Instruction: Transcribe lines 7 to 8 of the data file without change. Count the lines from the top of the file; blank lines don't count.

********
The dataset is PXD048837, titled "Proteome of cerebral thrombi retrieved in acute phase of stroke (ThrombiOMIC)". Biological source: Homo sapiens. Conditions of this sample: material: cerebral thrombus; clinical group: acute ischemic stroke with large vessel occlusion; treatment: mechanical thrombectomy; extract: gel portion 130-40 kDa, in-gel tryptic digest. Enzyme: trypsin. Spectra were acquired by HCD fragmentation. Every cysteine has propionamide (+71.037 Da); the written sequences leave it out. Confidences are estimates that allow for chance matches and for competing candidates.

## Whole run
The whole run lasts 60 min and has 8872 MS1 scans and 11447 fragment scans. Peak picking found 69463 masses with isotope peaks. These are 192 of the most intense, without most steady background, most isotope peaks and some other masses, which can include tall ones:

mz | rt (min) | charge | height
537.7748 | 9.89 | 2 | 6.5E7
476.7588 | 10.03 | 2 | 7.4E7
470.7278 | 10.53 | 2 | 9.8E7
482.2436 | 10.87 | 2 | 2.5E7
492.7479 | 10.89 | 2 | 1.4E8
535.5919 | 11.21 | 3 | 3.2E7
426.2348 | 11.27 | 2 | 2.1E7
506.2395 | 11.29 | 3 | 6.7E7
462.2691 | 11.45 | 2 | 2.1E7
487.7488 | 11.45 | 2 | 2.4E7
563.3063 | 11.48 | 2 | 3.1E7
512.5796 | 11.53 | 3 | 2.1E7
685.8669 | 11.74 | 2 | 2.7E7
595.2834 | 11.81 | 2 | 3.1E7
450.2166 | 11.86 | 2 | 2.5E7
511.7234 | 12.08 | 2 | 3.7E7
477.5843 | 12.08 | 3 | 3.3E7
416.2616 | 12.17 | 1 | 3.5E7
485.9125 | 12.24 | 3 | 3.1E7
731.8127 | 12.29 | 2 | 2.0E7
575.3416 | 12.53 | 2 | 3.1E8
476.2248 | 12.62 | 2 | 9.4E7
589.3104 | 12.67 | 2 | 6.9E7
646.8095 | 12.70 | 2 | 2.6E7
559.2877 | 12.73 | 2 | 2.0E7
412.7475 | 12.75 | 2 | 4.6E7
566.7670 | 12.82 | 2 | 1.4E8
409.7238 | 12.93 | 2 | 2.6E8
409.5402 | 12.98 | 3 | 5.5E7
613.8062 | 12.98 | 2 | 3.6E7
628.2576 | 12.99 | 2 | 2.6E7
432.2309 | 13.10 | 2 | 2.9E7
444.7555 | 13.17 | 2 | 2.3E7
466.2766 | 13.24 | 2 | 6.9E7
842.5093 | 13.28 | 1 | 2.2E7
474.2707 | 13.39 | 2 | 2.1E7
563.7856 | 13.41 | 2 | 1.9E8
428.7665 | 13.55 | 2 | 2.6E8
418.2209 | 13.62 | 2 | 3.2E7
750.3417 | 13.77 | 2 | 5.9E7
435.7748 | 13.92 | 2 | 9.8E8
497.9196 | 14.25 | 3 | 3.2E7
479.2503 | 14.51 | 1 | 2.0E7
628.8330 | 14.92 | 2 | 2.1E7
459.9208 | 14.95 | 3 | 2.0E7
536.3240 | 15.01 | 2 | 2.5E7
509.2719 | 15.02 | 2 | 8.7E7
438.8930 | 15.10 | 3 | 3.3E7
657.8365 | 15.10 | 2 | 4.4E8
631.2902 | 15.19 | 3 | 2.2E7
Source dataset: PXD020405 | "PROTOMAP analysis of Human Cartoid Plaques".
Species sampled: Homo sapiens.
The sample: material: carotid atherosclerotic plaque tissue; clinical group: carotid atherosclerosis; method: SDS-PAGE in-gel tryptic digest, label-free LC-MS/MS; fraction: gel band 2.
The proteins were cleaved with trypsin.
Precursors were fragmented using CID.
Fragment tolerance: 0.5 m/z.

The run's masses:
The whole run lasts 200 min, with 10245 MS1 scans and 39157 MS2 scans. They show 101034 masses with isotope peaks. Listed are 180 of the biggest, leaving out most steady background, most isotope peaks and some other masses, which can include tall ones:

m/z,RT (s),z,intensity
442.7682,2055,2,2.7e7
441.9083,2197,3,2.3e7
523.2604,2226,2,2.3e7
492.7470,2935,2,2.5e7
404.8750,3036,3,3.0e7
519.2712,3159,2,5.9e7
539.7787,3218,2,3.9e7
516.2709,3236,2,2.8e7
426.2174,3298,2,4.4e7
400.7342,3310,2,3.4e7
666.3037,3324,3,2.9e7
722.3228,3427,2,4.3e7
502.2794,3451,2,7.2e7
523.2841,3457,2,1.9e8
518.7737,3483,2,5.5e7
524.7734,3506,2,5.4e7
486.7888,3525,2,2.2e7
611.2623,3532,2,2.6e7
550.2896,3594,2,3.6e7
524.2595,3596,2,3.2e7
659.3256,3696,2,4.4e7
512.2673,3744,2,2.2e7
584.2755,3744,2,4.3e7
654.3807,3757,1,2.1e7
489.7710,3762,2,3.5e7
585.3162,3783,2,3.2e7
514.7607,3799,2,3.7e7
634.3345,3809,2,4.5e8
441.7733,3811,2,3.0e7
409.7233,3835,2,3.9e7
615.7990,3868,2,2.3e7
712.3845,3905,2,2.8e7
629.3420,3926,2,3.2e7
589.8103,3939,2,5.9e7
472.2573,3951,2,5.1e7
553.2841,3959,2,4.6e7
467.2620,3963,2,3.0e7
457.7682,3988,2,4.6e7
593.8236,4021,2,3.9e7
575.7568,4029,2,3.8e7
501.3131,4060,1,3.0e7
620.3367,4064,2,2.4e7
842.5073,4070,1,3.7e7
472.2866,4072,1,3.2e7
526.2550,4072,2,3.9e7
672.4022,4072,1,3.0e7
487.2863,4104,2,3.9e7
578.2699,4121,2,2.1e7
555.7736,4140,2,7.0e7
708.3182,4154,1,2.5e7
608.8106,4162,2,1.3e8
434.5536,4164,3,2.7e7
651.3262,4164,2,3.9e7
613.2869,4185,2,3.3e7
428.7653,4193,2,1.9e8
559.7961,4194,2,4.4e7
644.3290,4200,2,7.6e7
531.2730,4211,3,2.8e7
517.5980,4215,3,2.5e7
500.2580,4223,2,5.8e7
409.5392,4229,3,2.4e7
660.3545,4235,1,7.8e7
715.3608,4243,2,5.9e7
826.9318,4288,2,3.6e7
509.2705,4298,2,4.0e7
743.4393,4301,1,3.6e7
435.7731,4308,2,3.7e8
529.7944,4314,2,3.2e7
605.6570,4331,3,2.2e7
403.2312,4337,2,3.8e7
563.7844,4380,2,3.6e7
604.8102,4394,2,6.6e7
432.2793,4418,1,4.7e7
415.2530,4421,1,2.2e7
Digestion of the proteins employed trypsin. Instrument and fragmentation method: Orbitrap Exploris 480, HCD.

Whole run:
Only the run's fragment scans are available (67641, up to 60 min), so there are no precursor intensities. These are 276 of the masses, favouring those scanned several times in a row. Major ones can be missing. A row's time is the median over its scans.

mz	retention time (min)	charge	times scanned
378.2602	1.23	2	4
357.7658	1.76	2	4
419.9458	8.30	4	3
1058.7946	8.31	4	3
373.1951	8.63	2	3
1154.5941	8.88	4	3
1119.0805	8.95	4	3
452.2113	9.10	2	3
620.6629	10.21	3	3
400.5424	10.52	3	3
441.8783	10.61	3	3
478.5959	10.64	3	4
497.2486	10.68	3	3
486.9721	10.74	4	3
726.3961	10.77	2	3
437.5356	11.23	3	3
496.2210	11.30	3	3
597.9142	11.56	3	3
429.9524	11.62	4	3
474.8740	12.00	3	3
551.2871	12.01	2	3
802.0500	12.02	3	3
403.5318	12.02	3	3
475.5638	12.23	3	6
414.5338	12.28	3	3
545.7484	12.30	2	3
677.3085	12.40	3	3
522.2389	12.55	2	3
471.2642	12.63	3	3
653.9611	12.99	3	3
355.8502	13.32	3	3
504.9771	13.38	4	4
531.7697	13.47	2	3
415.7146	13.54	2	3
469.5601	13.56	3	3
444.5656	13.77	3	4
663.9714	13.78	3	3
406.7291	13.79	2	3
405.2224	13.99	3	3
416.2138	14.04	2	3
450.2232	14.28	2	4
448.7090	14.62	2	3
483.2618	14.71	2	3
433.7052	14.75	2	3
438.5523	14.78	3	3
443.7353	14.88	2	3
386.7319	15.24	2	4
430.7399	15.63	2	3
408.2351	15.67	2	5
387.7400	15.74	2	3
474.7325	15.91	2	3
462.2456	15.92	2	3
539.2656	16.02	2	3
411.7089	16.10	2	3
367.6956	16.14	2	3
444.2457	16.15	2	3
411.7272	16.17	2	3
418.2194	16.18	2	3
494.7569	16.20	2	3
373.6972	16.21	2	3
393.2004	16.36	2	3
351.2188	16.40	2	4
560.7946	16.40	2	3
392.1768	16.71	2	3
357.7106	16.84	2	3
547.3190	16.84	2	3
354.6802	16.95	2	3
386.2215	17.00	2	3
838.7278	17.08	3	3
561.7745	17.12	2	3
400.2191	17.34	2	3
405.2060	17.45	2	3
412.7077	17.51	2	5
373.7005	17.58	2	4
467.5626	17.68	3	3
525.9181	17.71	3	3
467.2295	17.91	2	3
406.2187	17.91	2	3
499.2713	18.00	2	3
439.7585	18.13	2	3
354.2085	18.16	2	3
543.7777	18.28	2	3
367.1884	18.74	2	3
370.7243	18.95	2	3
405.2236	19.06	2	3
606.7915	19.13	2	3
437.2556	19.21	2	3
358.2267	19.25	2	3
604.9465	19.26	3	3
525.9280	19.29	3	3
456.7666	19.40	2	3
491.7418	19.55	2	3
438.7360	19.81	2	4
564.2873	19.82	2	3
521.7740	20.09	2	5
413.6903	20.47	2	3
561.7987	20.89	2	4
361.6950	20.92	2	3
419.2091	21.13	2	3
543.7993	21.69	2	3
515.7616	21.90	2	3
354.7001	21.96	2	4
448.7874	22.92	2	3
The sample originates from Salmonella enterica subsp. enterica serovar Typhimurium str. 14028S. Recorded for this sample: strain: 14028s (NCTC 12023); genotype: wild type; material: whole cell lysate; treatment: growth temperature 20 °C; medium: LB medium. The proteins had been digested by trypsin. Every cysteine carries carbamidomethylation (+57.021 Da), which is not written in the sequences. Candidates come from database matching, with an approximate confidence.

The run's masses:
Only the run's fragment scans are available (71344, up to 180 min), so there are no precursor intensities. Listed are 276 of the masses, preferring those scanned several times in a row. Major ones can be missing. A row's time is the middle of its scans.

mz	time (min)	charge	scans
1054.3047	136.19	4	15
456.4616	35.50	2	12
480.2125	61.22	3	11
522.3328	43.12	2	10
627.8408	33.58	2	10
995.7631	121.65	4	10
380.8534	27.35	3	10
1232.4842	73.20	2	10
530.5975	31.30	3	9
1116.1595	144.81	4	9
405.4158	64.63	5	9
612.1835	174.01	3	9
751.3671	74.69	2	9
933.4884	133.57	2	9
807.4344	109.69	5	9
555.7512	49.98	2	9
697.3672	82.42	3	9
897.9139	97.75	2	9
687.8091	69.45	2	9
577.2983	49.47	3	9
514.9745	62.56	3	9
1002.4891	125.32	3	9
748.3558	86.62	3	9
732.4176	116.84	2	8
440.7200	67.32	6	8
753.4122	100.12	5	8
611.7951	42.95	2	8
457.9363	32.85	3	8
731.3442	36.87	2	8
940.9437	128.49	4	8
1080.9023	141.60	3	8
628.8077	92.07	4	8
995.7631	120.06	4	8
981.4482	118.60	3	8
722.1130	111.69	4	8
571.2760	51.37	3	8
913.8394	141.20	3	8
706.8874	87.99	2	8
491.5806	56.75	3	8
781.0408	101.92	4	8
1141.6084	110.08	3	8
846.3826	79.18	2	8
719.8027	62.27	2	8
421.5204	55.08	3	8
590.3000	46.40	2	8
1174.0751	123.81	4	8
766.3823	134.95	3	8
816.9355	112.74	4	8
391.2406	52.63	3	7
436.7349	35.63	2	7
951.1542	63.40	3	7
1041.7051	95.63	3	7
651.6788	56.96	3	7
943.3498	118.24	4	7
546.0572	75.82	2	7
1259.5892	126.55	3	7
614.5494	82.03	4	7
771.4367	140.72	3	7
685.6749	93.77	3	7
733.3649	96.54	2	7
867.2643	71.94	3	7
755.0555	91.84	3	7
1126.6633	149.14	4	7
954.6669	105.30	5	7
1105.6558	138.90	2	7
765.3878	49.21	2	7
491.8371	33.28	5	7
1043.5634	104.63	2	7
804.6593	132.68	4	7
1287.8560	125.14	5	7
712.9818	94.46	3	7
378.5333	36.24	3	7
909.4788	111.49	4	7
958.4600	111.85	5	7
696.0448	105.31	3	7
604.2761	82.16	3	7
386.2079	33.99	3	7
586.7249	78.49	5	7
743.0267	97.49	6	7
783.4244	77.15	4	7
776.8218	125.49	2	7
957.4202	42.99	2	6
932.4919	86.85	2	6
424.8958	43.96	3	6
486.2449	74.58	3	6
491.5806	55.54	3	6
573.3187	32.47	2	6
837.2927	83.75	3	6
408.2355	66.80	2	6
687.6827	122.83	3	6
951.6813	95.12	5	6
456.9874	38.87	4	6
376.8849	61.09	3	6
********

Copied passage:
470.7278 | 10.53 | 2 | 9.8E7
482.2436 | 10.87 | 2 | 2.5E7